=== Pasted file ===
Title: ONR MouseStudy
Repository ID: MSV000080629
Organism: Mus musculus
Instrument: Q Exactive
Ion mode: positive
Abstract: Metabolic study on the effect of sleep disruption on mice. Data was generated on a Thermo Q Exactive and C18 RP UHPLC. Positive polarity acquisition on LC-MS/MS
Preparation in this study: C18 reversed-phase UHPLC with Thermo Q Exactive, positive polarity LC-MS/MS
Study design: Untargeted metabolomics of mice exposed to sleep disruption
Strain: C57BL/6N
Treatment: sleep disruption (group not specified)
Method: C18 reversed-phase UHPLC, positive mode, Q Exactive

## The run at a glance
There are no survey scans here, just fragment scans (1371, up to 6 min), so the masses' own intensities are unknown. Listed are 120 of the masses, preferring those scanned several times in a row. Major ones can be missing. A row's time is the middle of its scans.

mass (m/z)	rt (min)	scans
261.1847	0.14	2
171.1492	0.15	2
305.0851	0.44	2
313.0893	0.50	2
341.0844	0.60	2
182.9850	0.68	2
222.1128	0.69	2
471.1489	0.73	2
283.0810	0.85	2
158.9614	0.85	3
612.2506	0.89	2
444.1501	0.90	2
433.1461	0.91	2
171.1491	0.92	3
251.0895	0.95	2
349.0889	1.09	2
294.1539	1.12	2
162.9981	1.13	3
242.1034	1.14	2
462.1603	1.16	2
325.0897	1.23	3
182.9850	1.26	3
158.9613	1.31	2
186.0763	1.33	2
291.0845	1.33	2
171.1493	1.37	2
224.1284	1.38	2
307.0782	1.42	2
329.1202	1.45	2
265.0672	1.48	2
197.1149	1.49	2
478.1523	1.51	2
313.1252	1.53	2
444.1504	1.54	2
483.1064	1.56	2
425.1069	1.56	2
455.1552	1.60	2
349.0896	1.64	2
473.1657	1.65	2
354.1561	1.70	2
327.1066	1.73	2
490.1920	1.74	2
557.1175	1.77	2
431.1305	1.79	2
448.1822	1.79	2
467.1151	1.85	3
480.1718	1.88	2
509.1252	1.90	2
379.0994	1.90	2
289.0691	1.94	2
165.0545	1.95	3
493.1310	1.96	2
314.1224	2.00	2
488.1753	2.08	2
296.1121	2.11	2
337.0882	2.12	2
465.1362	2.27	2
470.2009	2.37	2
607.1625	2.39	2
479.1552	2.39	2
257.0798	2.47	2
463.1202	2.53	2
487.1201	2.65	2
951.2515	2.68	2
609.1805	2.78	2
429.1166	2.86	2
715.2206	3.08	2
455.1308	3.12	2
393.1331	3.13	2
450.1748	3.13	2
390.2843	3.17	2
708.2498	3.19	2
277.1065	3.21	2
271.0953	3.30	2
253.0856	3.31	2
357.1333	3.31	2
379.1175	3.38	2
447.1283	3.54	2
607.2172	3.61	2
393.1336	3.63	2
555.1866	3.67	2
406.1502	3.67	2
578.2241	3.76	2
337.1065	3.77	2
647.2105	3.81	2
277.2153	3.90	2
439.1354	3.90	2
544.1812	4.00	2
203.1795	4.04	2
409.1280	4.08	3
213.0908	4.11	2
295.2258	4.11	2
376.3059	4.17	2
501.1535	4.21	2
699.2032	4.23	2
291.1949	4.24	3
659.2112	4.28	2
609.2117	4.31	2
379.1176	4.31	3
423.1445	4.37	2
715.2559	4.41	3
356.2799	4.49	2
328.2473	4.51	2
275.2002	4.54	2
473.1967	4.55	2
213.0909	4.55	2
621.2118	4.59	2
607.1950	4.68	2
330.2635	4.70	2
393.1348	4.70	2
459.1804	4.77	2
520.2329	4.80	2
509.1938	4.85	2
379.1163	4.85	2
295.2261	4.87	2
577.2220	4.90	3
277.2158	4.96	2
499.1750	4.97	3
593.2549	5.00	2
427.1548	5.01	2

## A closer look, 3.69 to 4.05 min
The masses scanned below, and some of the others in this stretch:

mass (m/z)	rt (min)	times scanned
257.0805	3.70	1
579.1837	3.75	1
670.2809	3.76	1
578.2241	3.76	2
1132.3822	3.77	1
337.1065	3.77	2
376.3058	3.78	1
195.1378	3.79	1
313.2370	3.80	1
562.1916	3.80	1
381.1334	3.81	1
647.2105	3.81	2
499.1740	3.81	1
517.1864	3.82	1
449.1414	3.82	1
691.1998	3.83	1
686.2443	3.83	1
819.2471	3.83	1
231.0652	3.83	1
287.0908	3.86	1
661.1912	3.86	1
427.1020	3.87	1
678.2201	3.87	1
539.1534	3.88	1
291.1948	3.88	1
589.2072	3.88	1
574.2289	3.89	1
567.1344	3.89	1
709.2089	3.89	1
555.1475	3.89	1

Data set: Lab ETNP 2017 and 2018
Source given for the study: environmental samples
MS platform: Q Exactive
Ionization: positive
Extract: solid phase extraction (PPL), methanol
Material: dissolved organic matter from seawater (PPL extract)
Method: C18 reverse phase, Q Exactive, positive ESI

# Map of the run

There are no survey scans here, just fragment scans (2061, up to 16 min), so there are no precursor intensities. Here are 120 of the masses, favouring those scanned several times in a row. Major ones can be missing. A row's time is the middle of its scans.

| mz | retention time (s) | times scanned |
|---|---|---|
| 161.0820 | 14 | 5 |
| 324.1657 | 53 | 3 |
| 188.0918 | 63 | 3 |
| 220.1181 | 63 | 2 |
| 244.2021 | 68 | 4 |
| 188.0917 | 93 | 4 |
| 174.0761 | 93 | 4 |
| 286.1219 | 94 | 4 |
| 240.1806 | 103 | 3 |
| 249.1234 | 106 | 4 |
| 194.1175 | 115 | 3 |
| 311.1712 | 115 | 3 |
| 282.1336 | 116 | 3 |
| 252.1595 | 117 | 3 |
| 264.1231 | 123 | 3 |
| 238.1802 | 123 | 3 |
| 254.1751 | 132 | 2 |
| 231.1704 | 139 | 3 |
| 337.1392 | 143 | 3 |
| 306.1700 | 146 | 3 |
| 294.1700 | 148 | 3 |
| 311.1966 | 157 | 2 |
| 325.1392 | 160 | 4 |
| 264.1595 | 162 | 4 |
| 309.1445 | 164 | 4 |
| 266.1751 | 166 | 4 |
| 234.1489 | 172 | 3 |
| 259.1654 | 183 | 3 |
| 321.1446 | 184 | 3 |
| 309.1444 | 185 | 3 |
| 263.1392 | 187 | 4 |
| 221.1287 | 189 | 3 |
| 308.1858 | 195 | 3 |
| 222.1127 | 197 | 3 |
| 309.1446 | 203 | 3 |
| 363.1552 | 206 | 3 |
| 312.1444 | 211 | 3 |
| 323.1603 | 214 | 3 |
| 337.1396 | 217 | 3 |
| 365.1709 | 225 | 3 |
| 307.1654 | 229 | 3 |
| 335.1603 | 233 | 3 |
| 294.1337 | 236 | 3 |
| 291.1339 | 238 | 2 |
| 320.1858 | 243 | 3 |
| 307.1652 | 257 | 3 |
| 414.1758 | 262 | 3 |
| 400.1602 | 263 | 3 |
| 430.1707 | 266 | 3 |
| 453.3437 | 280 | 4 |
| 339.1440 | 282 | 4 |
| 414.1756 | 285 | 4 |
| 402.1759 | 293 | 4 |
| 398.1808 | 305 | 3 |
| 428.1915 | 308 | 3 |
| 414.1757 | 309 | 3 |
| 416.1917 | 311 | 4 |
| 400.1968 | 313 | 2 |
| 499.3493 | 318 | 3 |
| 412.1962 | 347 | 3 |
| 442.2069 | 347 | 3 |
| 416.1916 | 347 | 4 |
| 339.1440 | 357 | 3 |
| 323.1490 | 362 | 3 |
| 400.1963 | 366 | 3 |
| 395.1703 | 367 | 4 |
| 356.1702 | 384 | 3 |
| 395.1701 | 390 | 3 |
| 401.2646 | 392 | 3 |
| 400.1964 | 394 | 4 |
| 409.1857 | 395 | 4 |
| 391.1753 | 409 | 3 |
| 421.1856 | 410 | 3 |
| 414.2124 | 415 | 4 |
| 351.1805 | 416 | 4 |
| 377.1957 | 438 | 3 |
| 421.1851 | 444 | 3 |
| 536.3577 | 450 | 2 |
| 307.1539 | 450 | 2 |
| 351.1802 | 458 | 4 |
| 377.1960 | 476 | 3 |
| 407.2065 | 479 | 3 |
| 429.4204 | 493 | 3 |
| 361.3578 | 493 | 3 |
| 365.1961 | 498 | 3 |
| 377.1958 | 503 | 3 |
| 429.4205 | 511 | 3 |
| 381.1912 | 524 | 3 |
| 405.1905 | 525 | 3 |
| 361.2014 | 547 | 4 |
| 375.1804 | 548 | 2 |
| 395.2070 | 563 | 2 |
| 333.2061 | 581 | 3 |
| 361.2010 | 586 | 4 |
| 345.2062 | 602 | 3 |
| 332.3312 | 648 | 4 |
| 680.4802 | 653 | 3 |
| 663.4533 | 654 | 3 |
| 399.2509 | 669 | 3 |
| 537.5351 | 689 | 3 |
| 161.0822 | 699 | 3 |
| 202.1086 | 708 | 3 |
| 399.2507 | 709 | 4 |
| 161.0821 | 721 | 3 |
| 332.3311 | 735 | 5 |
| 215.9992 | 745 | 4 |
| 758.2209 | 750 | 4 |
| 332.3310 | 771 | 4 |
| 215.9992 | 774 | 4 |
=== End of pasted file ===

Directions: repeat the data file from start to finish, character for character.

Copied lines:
Title: ONR MouseStudy
Repository ID: MSV000080629
Organism: Mus musculus
Instrument: Q Exactive
Ion mode: positive
Abstract: Metabolic study on the effect of sleep disruption on mice. Data was generated on a Thermo Q Exactive and C18 RP UHPLC. Positive polarity acquisition on LC-MS/MS
Preparation in this study: C18 reversed-phase UHPLC with Thermo Q Exactive, positive polarity LC-MS/MS
Study design: Untargeted metabolomics of mice exposed to sleep disruption
Strain: C57BL/6N
Treatment: sleep disruption (group not specified)
Method: C18 reversed-phase UHPLC, positive mode, Q Exactive

## The run at a glance
There are no survey scans here, just fragment scans (1371, up to 6 min), so the masses' own intensities are unknown. Listed are 120 of the masses, preferring those scanned several times in a row. Major ones can be missing. A row's time is the middle of its scans.

mass (m/z)	rt (min)	scans
261.1847	0.14	2
171.1492	0.15	2
305.0851	0.44	2
313.0893	0.50	2
341.0844	0.60	2
182.9850	0.68	2
222.1128	0.69	2
471.1489	0.73	2
283.0810	0.85	2
158.9614	0.85	3
612.2506	0.89	2
444.1501	0.90	2
433.1461	0.91	2
171.1491	0.92	3
251.0895	0.95	2
349.0889	1.09	2
294.1539	1.12	2
162.9981	1.13	3
242.1034	1.14	2
462.1603	1.16	2
325.0897	1.23	3
182.9850	1.26	3
158.9613	1.31	2
186.0763	1.33	2
291.0845	1.33	2
171.1493	1.37	2
224.1284	1.38	2
307.0782	1.42	2
329.1202	1.45	2
265.0672	1.48	2
197.1149	1.49	2
478.1523	1.51	2
313.1252	1.53	2
444.1504	1.54	2
483.1064	1.56	2
425.1069	1.56	2
455.1552	1.60	2
349.0896	1.64	2
473.1657	1.65	2
354.1561	1.70	2
327.1066	1.73	2
490.1920	1.74	2
557.1175	1.77	2
431.1305	1.79	2
448.1822	1.79	2
467.1151	1.85	3
480.1718	1.88	2
509.1252	1.90	2
379.0994	1.90	2
289.0691	1.94	2
165.0545	1.95	3
493.1310	1.96	2
314.1224	2.00	2
488.1753	2.08	2
296.1121	2.11	2
337.0882	2.12	2
465.1362	2.27	2
470.2009	2.37	2
607.1625	2.39	2
479.1552	2.39	2
257.0798	2.47	2
463.1202	2.53	2
487.1201	2.65	2
951.2515	2.68	2
609.1805	2.78	2
429.1166	2.86	2
715.2206	3.08	2
455.1308	3.12	2
393.1331	3.13	2
450.1748	3.13	2
390.2843	3.17	2
708.2498	3.19	2
277.1065	3.21	2
271.0953	3.30	2
253.0856	3.31	2
357.1333	3.31	2
379.1175	3.38	2
447.1283	3.54	2
607.2172	3.61	2
393.1336	3.63	2
555.1866	3.67	2
406.1502	3.67	2
578.2241	3.76	2
337.1065	3.77	2
647.2105	3.81	2
277.2153	3.90	2
439.1354	3.90	2
544.1812	4.00	2
203.1795	4.04	2
409.1280	4.08	3
213.0908	4.11	2
295.2258	4.11	2
376.3059	4.17	2
501.1535	4.21	2
699.2032	4.23	2
291.1949	4.24	3
659.2112	4.28	2
609.2117	4.31	2
379.1176	4.31	3
423.1445	4.37	2
715.2559	4.41	3
356.2799	4.49	2
328.2473	4.51	2
275.2002	4.54	2
473.1967	4.55	2
213.0909	4.55	2
621.2118	4.59	2
607.1950	4.68	2
330.2635	4.70	2
393.1348	4.70	2
459.1804	4.77	2
520.2329	4.80	2
509.1938	4.85	2
379.1163	4.85	2
295.2261	4.87	2
577.2220	4.90	3
277.2158	4.96	2
499.1750	4.97	3
593.2549	5.00	2
427.1548	5.01	2

## A closer look, 3.69 to 4.05 min
The masses scanned below, and some of the others in this stretch:

mass (m/z)	rt (min)	times scanned
257.0805	3.70	1
579.1837	3.75	1
670.2809	3.76	1
578.2241	3.76	2
1132.3822	3.77	1
337.1065	3.77	2
376.3058	3.78	1
195.1378	3.79	1
313.2370	3.80	1
562.1916	3.80	1
381.1334	3.81	1
647.2105	3.81	2
499.1740	3.81	1
517.1864	3.82	1
449.1414	3.82	1
691.1998	3.83	1
686.2443	3.83	1
819.2471	3.83	1
231.0652	3.83	1
287.0908	3.86	1
661.1912	3.86	1
427.1020	3.87	1
678.2201	3.87	1
539.1534	3.88	1
291.1948	3.88	1
589.2072	3.88	1
574.2289	3.89	1
567.1344	3.89	1
709.2089	3.89	1
555.1475	3.89	1

Data set: Lab ETNP 2017 and 2018
Source given for the study: environmental samples
MS platform: Q Exactive
Ionization: positive
Extract: solid phase extraction (PPL), methanol
Material: dissolved organic matter from seawater (PPL extract)
Method: C18 reverse phase, Q Exactive, positive ESI

# Map of the run

There are no survey scans here, just fragment scans (2061, up to 16 min), so there are no precursor intensities. Here are 120 of the masses, favouring those scanned several times in a row. Major ones can be missing. A row's time is the middle of its scans.

| mz | retention time (s) | times scanned |
|---|---|---|
| 161.0820 | 14 | 5 |
| 324.1657 | 53 | 3 |
| 188.0918 | 63 | 3 |
| 220.1181 | 63 | 2 |
| 244.2021 | 68 | 4 |
| 188.0917 | 93 | 4 |
| 174.0761 | 93 | 4 |
| 286.1219 | 94 | 4 |
| 240.1806 | 103 | 3 |
| 249.1234 | 106 | 4 |
| 194.1175 | 115 | 3 |
| 311.1712 | 115 | 3 |
| 282.1336 | 116 | 3 |
| 252.1595 | 117 | 3 |
| 264.1231 | 123 | 3 |
| 238.1802 | 123 | 3 |
| 254.1751 | 132 | 2 |
| 231.1704 | 139 | 3 |
| 337.1392 | 143 | 3 |
| 306.1700 | 146 | 3 |
| 294.1700 | 148 | 3 |
| 311.1966 | 157 | 2 |
| 325.1392 | 160 | 4 |
| 264.1595 | 162 | 4 |
| 309.1445 | 164 | 4 |
| 266.1751 | 166 | 4 |
| 234.1489 | 172 | 3 |
| 259.1654 | 183 | 3 |
| 321.1446 | 184 | 3 |
| 309.1444 | 185 | 3 |
| 263.1392 | 187 | 4 |
| 221.1287 | 189 | 3 |
| 308.1858 | 195 | 3 |
| 222.1127 | 197 | 3 |
| 309.1446 | 203 | 3 |
| 363.1552 | 206 | 3 |
| 312.1444 | 211 | 3 |
| 323.1603 | 214 | 3 |
| 337.1396 | 217 | 3 |
| 365.1709 | 225 | 3 |
| 307.1654 | 229 | 3 |
| 335.1603 | 233 | 3 |
| 294.1337 | 236 | 3 |
| 291.1339 | 238 | 2 |
| 320.1858 | 243 | 3 |
| 307.1652 | 257 | 3 |
| 414.1758 | 262 | 3 |
| 400.1602 | 263 | 3 |
| 430.1707 | 266 | 3 |
| 453.3437 | 280 | 4 |
| 339.1440 | 282 | 4 |
| 414.1756 | 285 | 4 |
| 402.1759 | 293 | 4 |
| 398.1808 | 305 | 3 |
| 428.1915 | 308 | 3 |
| 414.1757 | 309 | 3 |
| 416.1917 | 311 | 4 |
| 400.1968 | 313 | 2 |
| 499.3493 | 318 | 3 |
| 412.1962 | 347 | 3 |
| 442.2069 | 347 | 3 |
| 416.1916 | 347 | 4 |
| 339.1440 | 357 | 3 |
| 323.1490 | 362 | 3 |
| 400.1963 | 366 | 3 |
| 395.1703 | 367 | 4 |
| 356.1702 | 384 | 3 |
| 395.1701 | 390 | 3 |
| 401.2646 | 392 | 3 |
| 400.1964 | 394 | 4 |
| 409.1857 | 395 | 4 |
| 391.1753 | 409 | 3 |
| 421.1856 | 410 | 3 |
| 414.2124 | 415 | 4 |
| 351.1805 | 416 | 4 |
| 377.1957 | 438 | 3 |
| 421.1851 | 444 | 3 |
| 536.3577 | 450 | 2 |
| 307.1539 | 450 | 2 |
| 351.1802 | 458 | 4 |
| 377.1960 | 476 | 3 |
| 407.2065 | 479 | 3 |
| 429.4204 | 493 | 3 |
| 361.3578 | 493 | 3 |
| 365.1961 | 498 | 3 |
| 377.1958 | 503 | 3 |
| 429.4205 | 511 | 3 |
| 381.1912 | 524 | 3 |
| 405.1905 | 525 | 3 |
| 361.2014 | 547 | 4 |
| 375.1804 | 548 | 2 |
| 395.2070 | 563 | 2 |
| 333.2061 | 581 | 3 |
| 361.2010 | 586 | 4 |
| 345.2062 | 602 | 3 |
| 332.3312 | 648 | 4 |
| 680.4802 | 653 | 3 |
| 663.4533 | 654 | 3 |
| 399.2509 | 669 | 3 |
| 537.5351 | 689 | 3 |
| 161.0822 | 699 | 3 |
| 202.1086 | 708 | 3 |
| 399.2507 | 709 | 4 |
| 161.0821 | 721 | 3 |
| 332.3311 | 735 | 5 |
| 215.9992 | 745 | 4 |
| 758.2209 | 750 | 4 |
| 332.3310 | 771 | 4 |
| 215.9992 | 774 | 4 |